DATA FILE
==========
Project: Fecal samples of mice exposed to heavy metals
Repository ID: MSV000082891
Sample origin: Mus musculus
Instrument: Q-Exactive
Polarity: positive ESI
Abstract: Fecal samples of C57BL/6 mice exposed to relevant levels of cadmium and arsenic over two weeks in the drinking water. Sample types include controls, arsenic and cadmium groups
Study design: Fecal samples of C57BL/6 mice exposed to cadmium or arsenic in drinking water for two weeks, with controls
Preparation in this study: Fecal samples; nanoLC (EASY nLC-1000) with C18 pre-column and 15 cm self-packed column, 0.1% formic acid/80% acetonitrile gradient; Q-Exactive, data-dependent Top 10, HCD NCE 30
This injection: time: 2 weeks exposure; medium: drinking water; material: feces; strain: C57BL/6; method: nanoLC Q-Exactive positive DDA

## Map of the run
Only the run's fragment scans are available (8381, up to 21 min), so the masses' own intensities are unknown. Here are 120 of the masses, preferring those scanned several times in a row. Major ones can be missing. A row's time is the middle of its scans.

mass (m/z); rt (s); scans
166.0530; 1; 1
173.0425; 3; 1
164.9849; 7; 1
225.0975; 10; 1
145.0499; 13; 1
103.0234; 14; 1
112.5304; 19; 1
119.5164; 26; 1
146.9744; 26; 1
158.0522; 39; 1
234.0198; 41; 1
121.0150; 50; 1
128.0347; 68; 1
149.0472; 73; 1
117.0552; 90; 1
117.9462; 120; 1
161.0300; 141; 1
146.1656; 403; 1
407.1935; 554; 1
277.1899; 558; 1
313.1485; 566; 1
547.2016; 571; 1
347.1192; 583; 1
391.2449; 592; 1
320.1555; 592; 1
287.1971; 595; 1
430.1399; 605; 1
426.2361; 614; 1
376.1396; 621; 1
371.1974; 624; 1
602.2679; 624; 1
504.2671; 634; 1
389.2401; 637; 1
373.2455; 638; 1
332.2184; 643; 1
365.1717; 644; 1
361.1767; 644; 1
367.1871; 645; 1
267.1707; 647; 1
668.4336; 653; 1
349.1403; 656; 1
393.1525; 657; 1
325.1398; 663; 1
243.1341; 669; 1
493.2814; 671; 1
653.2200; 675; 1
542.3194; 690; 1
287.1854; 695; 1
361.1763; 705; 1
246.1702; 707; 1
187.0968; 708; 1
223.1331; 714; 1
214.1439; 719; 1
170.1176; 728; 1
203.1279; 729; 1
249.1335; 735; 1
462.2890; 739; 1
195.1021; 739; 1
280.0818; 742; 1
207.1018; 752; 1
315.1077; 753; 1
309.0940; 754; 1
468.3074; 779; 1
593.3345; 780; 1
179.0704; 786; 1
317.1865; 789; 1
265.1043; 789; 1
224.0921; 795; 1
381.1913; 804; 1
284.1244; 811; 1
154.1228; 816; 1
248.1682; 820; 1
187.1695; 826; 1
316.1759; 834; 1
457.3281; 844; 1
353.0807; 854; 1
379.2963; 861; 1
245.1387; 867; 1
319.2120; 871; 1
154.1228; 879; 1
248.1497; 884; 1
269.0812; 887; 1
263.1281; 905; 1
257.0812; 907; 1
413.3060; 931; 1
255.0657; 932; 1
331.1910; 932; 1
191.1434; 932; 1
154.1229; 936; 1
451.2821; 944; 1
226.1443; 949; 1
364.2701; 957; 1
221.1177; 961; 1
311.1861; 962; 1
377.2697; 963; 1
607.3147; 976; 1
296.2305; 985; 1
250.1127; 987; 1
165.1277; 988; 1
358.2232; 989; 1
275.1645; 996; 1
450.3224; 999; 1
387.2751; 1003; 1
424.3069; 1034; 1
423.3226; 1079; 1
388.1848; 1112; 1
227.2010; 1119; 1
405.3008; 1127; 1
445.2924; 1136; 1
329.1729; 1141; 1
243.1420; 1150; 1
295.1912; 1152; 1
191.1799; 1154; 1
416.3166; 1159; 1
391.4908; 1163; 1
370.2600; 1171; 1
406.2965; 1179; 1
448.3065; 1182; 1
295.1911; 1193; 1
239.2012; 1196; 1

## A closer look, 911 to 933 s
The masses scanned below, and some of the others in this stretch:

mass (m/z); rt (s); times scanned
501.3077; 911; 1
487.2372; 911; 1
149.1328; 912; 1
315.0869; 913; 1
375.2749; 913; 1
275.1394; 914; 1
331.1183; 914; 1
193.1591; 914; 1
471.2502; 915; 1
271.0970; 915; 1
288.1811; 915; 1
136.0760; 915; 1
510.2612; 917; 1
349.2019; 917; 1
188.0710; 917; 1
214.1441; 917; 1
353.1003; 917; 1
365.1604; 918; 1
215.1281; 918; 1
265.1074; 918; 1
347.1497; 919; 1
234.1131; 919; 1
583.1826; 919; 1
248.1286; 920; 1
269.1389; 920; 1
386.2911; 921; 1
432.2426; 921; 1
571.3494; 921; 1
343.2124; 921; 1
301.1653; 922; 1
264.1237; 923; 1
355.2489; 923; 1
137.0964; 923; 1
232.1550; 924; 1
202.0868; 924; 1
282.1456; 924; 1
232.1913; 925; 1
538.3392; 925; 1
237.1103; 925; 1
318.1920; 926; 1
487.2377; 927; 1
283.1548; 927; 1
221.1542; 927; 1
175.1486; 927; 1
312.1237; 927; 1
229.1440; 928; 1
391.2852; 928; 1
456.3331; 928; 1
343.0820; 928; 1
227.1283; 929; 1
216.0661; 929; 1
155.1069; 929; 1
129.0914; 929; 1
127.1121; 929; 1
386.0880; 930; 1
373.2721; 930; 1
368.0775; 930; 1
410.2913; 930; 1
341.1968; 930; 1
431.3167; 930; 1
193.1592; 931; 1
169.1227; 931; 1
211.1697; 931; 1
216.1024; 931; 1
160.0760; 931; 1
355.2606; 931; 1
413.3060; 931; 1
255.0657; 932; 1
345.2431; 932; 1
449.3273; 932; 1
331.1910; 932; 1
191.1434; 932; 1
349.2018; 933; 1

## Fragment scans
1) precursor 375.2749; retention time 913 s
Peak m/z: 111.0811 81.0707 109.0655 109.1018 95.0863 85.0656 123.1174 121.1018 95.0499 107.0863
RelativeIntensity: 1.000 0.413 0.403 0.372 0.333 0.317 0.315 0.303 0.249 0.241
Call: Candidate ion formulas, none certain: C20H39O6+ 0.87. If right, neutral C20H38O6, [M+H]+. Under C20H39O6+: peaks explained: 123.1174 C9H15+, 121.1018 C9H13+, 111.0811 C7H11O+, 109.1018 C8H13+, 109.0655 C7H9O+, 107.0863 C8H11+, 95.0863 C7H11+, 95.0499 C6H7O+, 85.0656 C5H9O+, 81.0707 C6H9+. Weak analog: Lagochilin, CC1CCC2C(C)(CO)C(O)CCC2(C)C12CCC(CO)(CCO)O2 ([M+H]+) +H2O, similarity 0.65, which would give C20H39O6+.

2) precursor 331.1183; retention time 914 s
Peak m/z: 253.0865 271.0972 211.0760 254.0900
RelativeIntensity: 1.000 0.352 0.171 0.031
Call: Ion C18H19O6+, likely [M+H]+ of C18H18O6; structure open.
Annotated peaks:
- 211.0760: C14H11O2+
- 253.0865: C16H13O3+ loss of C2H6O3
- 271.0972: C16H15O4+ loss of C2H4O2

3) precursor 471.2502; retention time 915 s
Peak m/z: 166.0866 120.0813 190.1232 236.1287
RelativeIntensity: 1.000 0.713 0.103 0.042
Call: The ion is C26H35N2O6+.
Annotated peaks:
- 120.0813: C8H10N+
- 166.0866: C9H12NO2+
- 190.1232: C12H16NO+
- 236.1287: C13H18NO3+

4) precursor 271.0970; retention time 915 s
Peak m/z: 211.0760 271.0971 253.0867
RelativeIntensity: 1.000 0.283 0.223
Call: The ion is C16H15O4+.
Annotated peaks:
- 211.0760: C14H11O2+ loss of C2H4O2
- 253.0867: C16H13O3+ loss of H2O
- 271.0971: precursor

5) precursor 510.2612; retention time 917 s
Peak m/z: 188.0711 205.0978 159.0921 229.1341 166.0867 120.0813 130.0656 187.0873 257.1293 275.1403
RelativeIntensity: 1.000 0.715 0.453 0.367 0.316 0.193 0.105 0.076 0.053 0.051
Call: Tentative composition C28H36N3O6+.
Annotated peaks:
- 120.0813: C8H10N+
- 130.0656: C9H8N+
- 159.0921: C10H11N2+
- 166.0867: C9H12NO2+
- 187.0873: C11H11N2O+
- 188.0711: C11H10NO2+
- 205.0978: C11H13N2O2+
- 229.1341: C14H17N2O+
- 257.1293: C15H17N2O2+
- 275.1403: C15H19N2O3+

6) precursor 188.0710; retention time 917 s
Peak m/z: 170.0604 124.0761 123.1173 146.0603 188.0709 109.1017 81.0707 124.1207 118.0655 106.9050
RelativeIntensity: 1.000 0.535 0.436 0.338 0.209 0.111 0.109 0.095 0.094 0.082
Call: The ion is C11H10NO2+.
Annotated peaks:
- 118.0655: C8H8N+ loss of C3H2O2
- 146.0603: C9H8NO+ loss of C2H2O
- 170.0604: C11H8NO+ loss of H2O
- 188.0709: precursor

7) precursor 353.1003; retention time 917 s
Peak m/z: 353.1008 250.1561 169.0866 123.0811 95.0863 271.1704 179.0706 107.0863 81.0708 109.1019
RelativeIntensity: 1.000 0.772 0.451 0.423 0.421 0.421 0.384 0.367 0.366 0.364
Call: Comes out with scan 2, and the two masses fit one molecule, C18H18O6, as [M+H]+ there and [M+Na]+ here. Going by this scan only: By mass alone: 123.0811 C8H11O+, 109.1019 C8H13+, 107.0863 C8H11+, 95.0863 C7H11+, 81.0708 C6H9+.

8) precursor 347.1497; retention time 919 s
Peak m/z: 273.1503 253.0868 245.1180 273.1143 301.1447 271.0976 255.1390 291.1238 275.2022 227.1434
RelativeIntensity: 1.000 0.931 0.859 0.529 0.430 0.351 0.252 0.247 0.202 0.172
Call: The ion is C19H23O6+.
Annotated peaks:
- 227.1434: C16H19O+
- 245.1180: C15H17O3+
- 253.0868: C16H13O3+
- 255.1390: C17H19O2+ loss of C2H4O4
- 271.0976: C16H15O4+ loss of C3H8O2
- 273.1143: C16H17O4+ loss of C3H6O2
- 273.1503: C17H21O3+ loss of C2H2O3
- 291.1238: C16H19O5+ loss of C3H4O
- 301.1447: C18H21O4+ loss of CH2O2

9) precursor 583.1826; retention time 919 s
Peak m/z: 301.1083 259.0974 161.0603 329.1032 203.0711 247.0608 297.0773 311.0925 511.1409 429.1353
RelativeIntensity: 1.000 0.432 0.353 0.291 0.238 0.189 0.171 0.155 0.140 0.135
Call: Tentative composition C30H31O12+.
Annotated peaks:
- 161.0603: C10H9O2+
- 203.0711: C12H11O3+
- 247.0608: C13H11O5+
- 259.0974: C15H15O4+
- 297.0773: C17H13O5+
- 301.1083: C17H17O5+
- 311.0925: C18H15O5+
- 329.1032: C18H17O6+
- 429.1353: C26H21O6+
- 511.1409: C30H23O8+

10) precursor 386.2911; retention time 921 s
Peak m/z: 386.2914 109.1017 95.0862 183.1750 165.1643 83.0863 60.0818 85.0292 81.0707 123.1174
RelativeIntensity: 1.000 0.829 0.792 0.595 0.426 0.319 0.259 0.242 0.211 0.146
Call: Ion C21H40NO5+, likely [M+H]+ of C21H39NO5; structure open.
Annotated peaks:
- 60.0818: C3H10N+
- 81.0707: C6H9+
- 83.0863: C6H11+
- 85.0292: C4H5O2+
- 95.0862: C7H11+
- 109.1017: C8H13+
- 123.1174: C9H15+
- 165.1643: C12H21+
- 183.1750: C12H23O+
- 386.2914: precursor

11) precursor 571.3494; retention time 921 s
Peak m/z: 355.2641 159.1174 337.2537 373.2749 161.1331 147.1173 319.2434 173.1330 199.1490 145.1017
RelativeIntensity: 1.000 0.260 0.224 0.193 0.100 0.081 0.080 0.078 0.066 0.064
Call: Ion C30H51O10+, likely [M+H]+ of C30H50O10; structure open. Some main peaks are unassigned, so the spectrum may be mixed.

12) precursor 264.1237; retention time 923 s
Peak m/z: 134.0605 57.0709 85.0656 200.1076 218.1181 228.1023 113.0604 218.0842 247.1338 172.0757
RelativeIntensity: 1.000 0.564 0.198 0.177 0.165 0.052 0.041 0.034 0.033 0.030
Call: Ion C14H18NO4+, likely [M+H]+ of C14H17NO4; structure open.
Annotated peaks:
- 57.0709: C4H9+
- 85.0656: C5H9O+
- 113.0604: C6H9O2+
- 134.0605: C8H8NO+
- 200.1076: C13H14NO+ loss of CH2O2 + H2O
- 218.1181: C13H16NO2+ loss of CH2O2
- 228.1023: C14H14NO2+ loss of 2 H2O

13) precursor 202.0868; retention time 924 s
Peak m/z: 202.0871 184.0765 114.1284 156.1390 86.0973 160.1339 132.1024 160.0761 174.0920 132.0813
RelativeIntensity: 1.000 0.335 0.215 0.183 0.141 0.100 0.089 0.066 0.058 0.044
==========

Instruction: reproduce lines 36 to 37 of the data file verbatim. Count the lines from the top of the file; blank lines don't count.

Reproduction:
391.2449; 592; 1
320.1555; 592; 1